During the period under discussion, the day on which the New Year
began (i.e. when the numbering of the year changed) was not the same throughout
Europe. Depending on the calendar, the place and the chronicler, it could start
on 25th December, 1st March,25th March (Lady Day) or Easter Day; the day-date
was also 10 days behind Europe in England before1700, and 11 days behind after.
It was not until 1752 that a consensus was reached across Western Europe,
including England, of beginning the New Year on 1st January and adopting the
Gregorian calendar that allowed for the extra quarter-day in the earth's
rotation each year. All citations of years have therefore been standardized to
new style, but the day-date will remain the same as in the original document.In
cases where specific contemporary references are cited, the original date is
given with the new-style date following it in square brackets.
References to pitch names are shown using the Helmholtz system,
in which middle-c is expressed c': CC BB C B c b c' b' c" b" c'"
Unless reproductions of original sources are at actual size, the
percentage of reduction or enlargement from the original is stated.
Transcription of original text:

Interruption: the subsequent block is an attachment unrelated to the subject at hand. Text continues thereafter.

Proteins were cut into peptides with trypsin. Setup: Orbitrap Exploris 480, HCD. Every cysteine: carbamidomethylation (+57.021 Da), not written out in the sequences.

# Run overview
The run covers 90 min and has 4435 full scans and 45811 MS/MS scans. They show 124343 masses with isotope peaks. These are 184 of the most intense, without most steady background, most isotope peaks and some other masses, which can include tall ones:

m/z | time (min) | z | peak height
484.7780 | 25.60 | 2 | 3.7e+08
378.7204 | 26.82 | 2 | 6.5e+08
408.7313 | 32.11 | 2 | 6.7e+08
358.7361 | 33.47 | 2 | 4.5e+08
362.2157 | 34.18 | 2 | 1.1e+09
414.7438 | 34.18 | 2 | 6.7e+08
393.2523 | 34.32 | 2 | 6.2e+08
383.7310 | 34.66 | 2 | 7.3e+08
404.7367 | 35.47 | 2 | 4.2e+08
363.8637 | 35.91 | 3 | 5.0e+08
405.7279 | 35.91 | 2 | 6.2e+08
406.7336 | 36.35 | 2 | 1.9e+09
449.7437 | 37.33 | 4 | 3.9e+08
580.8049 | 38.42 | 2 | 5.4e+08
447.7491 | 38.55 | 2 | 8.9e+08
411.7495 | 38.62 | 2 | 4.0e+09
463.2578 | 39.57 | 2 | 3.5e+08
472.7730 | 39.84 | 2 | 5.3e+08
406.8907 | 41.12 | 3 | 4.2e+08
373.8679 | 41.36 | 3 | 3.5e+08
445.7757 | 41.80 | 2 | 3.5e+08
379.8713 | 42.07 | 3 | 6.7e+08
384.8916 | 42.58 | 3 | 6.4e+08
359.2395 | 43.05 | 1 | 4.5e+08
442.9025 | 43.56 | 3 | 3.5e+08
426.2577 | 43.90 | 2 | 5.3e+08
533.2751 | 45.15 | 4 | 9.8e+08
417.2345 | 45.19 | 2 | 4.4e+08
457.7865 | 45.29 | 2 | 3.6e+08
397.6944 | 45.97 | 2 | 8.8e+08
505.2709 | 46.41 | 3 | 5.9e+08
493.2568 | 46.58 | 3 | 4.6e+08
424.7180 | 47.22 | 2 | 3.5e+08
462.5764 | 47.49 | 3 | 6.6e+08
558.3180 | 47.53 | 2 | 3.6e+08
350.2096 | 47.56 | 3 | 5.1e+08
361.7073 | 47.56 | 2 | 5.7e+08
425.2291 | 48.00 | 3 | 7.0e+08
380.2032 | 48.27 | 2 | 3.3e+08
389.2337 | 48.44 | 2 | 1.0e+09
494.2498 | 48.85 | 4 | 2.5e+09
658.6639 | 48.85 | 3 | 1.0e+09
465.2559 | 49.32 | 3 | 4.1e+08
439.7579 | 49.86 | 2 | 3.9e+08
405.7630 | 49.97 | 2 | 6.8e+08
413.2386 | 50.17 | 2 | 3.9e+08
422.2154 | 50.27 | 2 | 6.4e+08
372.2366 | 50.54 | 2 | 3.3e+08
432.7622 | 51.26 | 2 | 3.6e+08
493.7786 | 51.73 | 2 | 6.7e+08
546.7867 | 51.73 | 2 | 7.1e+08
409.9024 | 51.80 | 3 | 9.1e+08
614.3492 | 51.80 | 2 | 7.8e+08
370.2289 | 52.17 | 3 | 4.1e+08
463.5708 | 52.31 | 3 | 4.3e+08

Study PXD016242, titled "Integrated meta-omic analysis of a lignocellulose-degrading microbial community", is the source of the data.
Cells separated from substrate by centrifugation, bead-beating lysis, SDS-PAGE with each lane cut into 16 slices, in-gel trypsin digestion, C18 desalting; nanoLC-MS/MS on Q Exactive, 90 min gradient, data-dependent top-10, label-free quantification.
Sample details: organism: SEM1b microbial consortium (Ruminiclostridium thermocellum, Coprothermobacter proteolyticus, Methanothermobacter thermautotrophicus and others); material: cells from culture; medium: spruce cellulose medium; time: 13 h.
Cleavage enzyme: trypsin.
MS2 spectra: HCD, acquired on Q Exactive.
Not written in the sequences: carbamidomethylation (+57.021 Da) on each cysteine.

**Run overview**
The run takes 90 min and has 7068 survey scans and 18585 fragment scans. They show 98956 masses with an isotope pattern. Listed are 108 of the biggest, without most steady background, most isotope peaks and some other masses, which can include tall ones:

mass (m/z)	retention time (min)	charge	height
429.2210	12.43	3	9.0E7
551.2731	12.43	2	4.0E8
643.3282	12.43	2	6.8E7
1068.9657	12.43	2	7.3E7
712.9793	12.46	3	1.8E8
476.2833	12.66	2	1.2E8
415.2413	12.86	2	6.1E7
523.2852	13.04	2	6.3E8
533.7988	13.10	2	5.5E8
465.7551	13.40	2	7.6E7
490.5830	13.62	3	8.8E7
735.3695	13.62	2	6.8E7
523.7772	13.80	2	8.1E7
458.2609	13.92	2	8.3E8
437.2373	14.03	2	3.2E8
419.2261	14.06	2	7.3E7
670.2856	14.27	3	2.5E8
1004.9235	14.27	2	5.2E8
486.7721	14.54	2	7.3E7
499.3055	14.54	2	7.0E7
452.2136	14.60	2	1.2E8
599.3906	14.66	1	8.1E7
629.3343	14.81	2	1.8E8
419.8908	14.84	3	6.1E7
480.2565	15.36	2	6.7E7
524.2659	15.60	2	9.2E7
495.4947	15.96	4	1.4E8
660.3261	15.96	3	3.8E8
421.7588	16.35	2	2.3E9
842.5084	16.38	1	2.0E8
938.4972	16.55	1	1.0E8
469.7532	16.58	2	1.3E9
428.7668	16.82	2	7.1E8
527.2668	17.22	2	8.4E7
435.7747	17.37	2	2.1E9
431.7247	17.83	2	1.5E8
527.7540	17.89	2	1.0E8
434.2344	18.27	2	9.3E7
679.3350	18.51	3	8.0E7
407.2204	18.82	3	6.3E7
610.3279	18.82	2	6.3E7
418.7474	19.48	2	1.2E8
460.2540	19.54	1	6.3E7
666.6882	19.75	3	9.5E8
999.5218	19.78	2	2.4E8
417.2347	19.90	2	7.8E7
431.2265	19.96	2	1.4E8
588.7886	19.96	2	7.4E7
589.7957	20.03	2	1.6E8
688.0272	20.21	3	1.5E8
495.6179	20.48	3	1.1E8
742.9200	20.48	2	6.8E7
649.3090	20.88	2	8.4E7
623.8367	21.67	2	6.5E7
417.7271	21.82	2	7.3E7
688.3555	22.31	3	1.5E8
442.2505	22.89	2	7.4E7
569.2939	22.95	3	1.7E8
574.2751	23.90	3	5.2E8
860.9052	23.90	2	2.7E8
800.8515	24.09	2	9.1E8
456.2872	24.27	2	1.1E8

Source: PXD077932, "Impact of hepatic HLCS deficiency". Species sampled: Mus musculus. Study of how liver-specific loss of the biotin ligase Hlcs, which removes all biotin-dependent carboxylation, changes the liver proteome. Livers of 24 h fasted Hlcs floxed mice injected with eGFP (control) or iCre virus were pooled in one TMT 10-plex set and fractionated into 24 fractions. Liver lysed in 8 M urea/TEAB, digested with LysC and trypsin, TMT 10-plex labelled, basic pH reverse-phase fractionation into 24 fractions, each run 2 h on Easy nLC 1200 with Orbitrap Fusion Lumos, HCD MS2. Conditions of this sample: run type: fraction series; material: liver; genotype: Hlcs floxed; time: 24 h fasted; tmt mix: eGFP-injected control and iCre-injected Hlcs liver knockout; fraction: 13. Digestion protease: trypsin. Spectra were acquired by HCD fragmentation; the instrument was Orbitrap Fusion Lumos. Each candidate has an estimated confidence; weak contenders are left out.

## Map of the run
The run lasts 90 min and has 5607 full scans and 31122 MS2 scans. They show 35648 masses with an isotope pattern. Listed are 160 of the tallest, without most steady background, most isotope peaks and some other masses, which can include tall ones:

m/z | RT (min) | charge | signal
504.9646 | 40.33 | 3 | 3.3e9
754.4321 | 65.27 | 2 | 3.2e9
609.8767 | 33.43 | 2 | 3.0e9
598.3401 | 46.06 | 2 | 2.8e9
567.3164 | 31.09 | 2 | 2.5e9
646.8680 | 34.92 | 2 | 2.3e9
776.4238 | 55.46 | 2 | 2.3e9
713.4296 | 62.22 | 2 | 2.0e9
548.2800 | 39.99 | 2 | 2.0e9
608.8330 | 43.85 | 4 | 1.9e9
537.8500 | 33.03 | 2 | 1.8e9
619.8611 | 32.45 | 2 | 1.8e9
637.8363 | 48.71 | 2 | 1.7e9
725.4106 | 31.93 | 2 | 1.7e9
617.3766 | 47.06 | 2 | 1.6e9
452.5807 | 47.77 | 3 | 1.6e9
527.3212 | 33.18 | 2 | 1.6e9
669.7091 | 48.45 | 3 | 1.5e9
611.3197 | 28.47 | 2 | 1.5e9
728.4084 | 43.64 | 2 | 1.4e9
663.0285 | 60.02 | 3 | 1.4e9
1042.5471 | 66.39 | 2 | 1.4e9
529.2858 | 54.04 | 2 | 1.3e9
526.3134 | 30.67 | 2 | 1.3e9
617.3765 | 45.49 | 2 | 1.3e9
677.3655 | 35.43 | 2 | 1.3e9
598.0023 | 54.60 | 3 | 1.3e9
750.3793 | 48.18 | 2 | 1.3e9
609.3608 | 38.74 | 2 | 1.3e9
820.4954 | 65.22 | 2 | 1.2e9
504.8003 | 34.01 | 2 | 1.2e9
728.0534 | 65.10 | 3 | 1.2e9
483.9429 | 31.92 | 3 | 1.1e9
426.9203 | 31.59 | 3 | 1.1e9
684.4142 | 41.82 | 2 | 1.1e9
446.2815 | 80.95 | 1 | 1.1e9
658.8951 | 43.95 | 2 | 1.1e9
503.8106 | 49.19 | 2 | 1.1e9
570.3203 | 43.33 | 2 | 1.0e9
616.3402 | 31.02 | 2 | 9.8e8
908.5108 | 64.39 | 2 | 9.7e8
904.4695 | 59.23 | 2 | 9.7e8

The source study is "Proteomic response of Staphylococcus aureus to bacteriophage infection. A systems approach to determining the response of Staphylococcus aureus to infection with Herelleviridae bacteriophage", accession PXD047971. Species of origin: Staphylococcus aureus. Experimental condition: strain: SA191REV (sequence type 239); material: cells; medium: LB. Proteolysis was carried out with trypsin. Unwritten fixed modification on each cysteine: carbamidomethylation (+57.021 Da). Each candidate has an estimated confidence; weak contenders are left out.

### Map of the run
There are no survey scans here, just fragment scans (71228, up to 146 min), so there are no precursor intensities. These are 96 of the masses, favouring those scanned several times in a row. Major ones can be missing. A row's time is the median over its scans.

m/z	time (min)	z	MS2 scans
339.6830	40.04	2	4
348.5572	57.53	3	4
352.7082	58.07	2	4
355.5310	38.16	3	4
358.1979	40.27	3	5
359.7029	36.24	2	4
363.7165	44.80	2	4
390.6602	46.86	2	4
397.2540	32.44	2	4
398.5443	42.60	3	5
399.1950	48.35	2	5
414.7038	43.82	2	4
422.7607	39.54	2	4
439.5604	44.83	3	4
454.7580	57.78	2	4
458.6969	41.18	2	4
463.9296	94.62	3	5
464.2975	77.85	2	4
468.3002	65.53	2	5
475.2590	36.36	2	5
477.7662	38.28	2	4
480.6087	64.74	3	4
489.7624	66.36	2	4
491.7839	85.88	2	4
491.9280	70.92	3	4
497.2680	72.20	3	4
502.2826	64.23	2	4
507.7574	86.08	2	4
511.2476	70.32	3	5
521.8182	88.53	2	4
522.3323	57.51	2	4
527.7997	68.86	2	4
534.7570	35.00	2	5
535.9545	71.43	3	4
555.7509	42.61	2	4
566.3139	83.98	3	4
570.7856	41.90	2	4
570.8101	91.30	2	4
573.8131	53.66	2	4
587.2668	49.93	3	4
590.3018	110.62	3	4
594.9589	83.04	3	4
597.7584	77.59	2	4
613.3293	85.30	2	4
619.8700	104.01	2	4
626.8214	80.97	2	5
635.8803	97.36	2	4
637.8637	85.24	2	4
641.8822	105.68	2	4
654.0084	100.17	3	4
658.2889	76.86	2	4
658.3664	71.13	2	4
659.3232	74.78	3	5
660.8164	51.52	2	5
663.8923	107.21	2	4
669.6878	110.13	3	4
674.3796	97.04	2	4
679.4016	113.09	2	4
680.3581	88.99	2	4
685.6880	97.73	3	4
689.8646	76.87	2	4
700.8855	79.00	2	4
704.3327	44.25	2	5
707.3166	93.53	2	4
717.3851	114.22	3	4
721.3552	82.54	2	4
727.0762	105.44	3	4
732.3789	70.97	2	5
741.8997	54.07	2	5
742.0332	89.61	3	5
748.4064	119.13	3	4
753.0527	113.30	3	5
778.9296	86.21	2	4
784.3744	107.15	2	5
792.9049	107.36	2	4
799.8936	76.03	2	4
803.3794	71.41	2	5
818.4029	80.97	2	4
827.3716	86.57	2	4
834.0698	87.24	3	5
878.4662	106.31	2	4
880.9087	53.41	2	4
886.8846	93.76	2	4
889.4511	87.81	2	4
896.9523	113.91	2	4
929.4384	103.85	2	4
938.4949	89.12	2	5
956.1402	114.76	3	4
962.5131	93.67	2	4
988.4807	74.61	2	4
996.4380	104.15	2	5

All text reproduced from original sources is
given in italic type. Spelling, punctuation and capitalization are reproduced
exactly as in the original, even where obvious errors have been made by the
original scribe. The original order of the words is strictly followed at all
times. As ascriptions in most of the manuscripts are placed in the margins,
line-ends are not shown as is the usual practice with an oblique stroke. Use of
this sign is reserved for text appearing on a different part of the page, e.g.
at the beginning and end of a piece of music. Text deleted in the original
source is shown enclosed by <>. Obsolete letter forms such as the yogh,
thorn or es are expanded to their modern equivalents and italicized.Standard
contractions are realized within square brackets and italicized. All editorial
additions to transcribed text such as letters assumed to be intended but not
indicated by a standard contraction words that have been removed by cropping
are placed in square brackets and are in Roman type.
The exact complete ascription given in a source is reproduced
wherever possible, with the exception of the word 'finis', which is considered
to be an adjunct to the final double-bar, rather than part of the ascription
itself. Where the text associated with the music is very lengthy (e.g. in the
case of verses of songs following or underlying the music), only the incipit is
given, followed by an ellipsis.
Any folio number is assumed to be recto unless followed by
lower-case 'v', in which case the verso face is indicated. A folio or page
number followed immediately by an oblique stroke is used when more than one
piece of music appears on the relevant face. Thus 27v/3-28 = the third piece
on the verso of folio 27, which continues to the recto of folio 28.
to the above practices are explained at the point where a new policy
is employed, and are only relevant at that point.